Low-Maintenance Flowering Shrub Choices
Flowering shrubs are a great way to add color, form, variety and fragrance to your landscape. Of course, shrubs may also seem intimidating. It's one thing to let a perennial die in a flowerbed. It's a different matter to have to dig up an established woody shrub that is diseased or just unattractive.
Fear the shrub no more. Here are 10 showy and fragrant, low-maintenance flowering shrubs that look great and thrive readily in many parts of the country. All these flowering shrubs are listed as easy-growing in Penelope O'Sullivan's "The Homeowner's Complete Tree and Shrub Handbook," and we have confirmed the low-maintenance status for each shrub with a cooperative extension plant expert.
1. Carolina allspice (Calycanthus floridus): In late spring, sweetshrub varieties such as the Carolina allspice will bloom in a variety of colors. O'Sullivan particularly recommends the floridus 'Michael Lindsey' cultivar, which has small maroon bell-shaped flowers with the scent of strawberries. Other varieties smell like spiced melons. The blossoms are sometimes used in potpourri or fragrance sachets. The foliage is dark green through summer, and bright yellow in the fall. It is hardy in zones 5 to 9, and tolerates full sun or partial shade. To keep the shrub from getting unruly, O'Sullivan recommends cutting back one-third of older stems.
2. Bluebeard (The hybrid clandonensis species of caryopteris): Also known as blue mist, the small bluebeard shrub has clusters of small blue or violet flowers that bring color and fragrance in the late summer and early fall. It's also one of the best attractants for butterflies and bees, according to the University of Arkansas Cooperative Extension. It is hardy in zones 6 to 9, and O'Sullivan notes it can be grown in parts of zone 5 with care. In zones 5 and 6, the stems are likely to die back in winter, but it will return. Drought-tolerant once established, the bluebeard does well in partial shade or full sun in loose, well-drained soils. Deadheading the flowers in August can promote more blooms.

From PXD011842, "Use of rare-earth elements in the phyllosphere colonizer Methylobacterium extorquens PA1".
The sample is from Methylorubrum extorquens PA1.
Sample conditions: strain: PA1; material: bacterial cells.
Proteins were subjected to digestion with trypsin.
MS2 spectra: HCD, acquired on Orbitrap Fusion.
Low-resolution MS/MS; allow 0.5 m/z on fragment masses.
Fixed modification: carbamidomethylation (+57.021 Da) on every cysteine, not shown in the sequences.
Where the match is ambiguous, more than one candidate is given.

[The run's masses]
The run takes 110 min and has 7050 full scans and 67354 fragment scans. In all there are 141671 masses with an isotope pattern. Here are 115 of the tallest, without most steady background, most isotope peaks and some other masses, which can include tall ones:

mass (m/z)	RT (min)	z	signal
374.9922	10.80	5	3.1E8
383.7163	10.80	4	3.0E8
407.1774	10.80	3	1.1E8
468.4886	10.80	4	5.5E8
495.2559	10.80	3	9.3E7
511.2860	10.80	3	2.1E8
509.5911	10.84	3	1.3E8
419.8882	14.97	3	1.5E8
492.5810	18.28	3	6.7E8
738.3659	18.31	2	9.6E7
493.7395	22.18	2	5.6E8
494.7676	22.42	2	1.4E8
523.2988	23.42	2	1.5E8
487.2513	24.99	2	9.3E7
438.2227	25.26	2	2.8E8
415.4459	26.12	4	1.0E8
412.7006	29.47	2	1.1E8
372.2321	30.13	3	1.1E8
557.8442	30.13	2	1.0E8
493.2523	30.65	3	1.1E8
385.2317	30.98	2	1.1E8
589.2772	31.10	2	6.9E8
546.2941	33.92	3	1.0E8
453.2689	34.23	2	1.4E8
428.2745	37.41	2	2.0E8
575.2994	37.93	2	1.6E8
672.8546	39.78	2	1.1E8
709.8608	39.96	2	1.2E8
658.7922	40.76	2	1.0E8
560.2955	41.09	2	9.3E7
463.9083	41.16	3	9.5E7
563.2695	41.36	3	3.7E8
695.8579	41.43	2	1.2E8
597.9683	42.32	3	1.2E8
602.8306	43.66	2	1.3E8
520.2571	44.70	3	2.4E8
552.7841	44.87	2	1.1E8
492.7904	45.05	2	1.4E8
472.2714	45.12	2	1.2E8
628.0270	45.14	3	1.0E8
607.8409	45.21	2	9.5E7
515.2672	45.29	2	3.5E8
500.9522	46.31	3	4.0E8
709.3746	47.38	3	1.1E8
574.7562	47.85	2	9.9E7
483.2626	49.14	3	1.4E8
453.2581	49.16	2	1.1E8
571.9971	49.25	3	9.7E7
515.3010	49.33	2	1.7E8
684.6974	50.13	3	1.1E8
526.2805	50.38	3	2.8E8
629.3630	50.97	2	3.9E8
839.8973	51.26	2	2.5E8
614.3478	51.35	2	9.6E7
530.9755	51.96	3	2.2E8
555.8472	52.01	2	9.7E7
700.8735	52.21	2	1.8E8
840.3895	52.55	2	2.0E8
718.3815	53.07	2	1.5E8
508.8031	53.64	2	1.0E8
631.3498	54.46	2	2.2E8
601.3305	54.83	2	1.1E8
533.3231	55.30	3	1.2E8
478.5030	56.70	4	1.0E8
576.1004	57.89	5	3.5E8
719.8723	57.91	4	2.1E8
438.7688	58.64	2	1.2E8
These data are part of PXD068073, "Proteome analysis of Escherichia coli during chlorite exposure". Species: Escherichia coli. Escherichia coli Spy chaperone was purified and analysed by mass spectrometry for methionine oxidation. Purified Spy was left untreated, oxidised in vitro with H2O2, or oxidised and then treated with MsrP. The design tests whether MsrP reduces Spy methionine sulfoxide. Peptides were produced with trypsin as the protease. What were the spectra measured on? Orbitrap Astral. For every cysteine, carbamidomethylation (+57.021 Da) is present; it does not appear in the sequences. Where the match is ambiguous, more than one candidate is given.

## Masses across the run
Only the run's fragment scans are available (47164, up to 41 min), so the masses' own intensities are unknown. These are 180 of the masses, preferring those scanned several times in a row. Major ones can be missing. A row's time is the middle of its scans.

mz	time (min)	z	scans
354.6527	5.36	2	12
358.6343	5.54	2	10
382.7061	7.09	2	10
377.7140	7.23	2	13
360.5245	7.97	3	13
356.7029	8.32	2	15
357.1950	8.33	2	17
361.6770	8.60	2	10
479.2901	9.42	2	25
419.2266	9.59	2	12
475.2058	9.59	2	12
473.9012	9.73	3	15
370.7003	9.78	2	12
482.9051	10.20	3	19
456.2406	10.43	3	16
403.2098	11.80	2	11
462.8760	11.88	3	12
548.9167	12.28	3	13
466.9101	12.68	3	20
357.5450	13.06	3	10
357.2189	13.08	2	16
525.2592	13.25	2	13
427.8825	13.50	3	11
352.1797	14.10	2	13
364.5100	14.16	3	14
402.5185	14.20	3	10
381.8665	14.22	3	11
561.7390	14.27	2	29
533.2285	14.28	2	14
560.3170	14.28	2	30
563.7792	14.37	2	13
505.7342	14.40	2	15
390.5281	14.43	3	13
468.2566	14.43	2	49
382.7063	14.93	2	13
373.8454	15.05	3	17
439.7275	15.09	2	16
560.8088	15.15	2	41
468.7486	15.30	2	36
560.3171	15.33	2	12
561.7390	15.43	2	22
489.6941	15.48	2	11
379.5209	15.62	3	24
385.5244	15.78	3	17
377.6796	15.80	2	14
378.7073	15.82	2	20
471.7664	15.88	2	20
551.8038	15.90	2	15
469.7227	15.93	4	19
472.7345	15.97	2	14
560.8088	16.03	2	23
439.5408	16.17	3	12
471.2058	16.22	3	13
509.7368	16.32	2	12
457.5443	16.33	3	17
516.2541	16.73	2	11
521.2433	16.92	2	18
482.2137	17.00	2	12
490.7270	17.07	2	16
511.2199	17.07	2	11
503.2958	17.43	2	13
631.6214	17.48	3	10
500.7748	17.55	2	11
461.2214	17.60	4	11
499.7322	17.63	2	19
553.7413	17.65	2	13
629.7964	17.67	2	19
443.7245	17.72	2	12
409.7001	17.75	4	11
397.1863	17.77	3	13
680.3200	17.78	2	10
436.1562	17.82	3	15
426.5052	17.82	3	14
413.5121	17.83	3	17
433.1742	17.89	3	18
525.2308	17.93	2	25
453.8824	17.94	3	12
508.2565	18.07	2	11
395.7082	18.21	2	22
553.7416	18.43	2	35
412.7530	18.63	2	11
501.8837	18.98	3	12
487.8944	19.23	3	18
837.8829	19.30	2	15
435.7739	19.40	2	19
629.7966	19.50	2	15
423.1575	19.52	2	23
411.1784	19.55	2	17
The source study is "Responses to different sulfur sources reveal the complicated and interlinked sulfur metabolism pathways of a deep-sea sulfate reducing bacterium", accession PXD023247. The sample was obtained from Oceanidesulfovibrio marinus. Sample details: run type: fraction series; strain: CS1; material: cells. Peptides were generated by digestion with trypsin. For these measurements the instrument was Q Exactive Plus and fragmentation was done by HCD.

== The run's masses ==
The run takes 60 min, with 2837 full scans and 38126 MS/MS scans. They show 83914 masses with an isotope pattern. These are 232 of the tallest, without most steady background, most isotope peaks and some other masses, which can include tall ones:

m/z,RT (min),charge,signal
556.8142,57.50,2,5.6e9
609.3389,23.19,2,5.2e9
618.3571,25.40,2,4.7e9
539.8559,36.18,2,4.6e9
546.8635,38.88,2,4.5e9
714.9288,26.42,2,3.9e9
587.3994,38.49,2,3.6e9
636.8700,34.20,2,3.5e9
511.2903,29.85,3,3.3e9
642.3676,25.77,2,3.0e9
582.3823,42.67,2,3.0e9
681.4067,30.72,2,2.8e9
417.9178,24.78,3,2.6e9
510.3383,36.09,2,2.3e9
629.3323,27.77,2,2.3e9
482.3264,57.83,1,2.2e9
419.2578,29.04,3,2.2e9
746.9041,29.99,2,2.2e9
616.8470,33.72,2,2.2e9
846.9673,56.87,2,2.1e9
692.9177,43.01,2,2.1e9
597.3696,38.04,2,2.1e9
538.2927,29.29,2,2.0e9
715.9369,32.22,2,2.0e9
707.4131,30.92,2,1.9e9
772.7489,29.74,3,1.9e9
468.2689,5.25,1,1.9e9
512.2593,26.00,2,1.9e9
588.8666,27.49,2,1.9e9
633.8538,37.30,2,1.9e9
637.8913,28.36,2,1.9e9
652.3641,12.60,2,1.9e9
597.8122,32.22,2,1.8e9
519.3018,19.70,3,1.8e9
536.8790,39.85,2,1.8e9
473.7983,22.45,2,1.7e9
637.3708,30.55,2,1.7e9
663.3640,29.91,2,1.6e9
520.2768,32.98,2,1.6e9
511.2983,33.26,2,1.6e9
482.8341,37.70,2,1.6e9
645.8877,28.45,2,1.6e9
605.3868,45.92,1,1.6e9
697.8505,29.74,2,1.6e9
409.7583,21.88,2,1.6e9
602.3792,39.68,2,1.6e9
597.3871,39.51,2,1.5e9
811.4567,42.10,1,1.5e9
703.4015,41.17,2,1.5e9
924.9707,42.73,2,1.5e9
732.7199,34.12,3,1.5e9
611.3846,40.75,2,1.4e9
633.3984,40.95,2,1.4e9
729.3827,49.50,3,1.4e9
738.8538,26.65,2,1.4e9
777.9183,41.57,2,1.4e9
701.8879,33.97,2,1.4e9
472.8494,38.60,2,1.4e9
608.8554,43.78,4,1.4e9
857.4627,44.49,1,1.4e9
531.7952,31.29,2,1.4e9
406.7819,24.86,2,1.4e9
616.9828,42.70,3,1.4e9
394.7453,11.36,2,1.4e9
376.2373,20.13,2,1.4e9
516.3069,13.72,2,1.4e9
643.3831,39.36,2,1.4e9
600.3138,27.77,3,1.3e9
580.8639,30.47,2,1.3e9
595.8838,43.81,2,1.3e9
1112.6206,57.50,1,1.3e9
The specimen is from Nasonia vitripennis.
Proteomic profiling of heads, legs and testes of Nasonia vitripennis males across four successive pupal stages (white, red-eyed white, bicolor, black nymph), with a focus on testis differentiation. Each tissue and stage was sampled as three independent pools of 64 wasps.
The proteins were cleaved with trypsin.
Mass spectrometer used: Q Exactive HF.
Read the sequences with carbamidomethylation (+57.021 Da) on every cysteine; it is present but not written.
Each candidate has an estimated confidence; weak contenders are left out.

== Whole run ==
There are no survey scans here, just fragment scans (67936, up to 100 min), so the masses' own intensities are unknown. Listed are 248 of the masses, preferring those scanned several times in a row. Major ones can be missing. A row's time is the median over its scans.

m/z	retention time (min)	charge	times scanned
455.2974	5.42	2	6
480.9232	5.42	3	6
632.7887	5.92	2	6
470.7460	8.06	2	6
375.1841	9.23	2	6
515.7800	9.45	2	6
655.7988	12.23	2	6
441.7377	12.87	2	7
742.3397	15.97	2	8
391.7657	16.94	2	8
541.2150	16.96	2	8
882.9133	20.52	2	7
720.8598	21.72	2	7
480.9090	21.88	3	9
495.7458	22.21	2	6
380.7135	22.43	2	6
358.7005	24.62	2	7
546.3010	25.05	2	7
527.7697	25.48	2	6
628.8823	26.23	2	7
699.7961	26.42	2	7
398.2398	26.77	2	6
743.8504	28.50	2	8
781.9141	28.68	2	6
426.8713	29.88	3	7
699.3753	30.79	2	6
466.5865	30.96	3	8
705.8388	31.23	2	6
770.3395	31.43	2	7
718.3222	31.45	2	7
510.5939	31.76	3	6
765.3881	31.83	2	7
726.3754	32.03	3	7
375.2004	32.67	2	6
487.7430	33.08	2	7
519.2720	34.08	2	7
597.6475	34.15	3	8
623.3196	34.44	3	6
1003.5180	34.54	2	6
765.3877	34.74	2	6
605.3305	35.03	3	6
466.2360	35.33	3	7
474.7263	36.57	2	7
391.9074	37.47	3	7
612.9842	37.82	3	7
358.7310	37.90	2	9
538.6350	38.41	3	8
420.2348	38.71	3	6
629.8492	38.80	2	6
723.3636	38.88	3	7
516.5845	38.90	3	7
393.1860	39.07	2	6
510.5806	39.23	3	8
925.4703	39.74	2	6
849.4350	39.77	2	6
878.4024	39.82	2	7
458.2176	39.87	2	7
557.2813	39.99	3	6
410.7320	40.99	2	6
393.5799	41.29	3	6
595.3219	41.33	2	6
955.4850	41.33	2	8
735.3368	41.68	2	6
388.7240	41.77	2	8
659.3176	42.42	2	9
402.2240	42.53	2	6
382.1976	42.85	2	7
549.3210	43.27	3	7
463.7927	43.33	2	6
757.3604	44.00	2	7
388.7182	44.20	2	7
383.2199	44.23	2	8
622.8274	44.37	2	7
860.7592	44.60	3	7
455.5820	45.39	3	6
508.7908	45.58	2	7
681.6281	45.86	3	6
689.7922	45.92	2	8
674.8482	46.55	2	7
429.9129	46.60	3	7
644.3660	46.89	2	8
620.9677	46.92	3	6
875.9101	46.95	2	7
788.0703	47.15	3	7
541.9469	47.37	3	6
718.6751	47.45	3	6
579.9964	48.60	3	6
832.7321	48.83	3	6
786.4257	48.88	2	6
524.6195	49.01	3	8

3. Forsythia (Forsythia): Forsythia is a very common flowering shrub that attracts birds and resists deer. Some varieties can spread quickly to about 10 feet tall and at least 14 feet wide, but look for local cultivars that reach your desired size. The various cultivars bloom in spring with small flowers in various shades of yellow. Clemson University Cooperative Extension notes that forsythia may bloom as early as late winter. Somewhat drought- and pollution-tolerant, it is hardy in zones 5 to 8, and does best in full sun with well-drained soil.
4. Dwarf fothergilla (Fothergilla gardenii): As the name suggests, this shrub has been trained to stay as small as three feet tall and wide, but it is a little fountain of color. Interesting spring bottlebrush flowers have no petals and smell like honey. They give way to several shades of summer green, and various yellows, oranges and reds in the fall. It is hardy in zones 5 to 8, tolerates full sun or partial shade, and likes moist, well-drained soils.
5. Hardy hibiscus (Hibiscus syriacus): Also known as the rose of Sharon, the hibiscus is a stereotypical tropical flower, but the hardy varieties grow as far north as zone 5, especially with a hot summer and deep, protective mulch in winter. In fact, the University of Connecticut Cooperative Extension warns the hardy hibiscus can be invasive even as far north as Connecticut. It grows leaves late and flowers even later, but that means you get a splash of two-tone, late summer color. Depending on the cultivar, the blooms may be red, pink or purple. It likes full sun and moist, well-drained soil.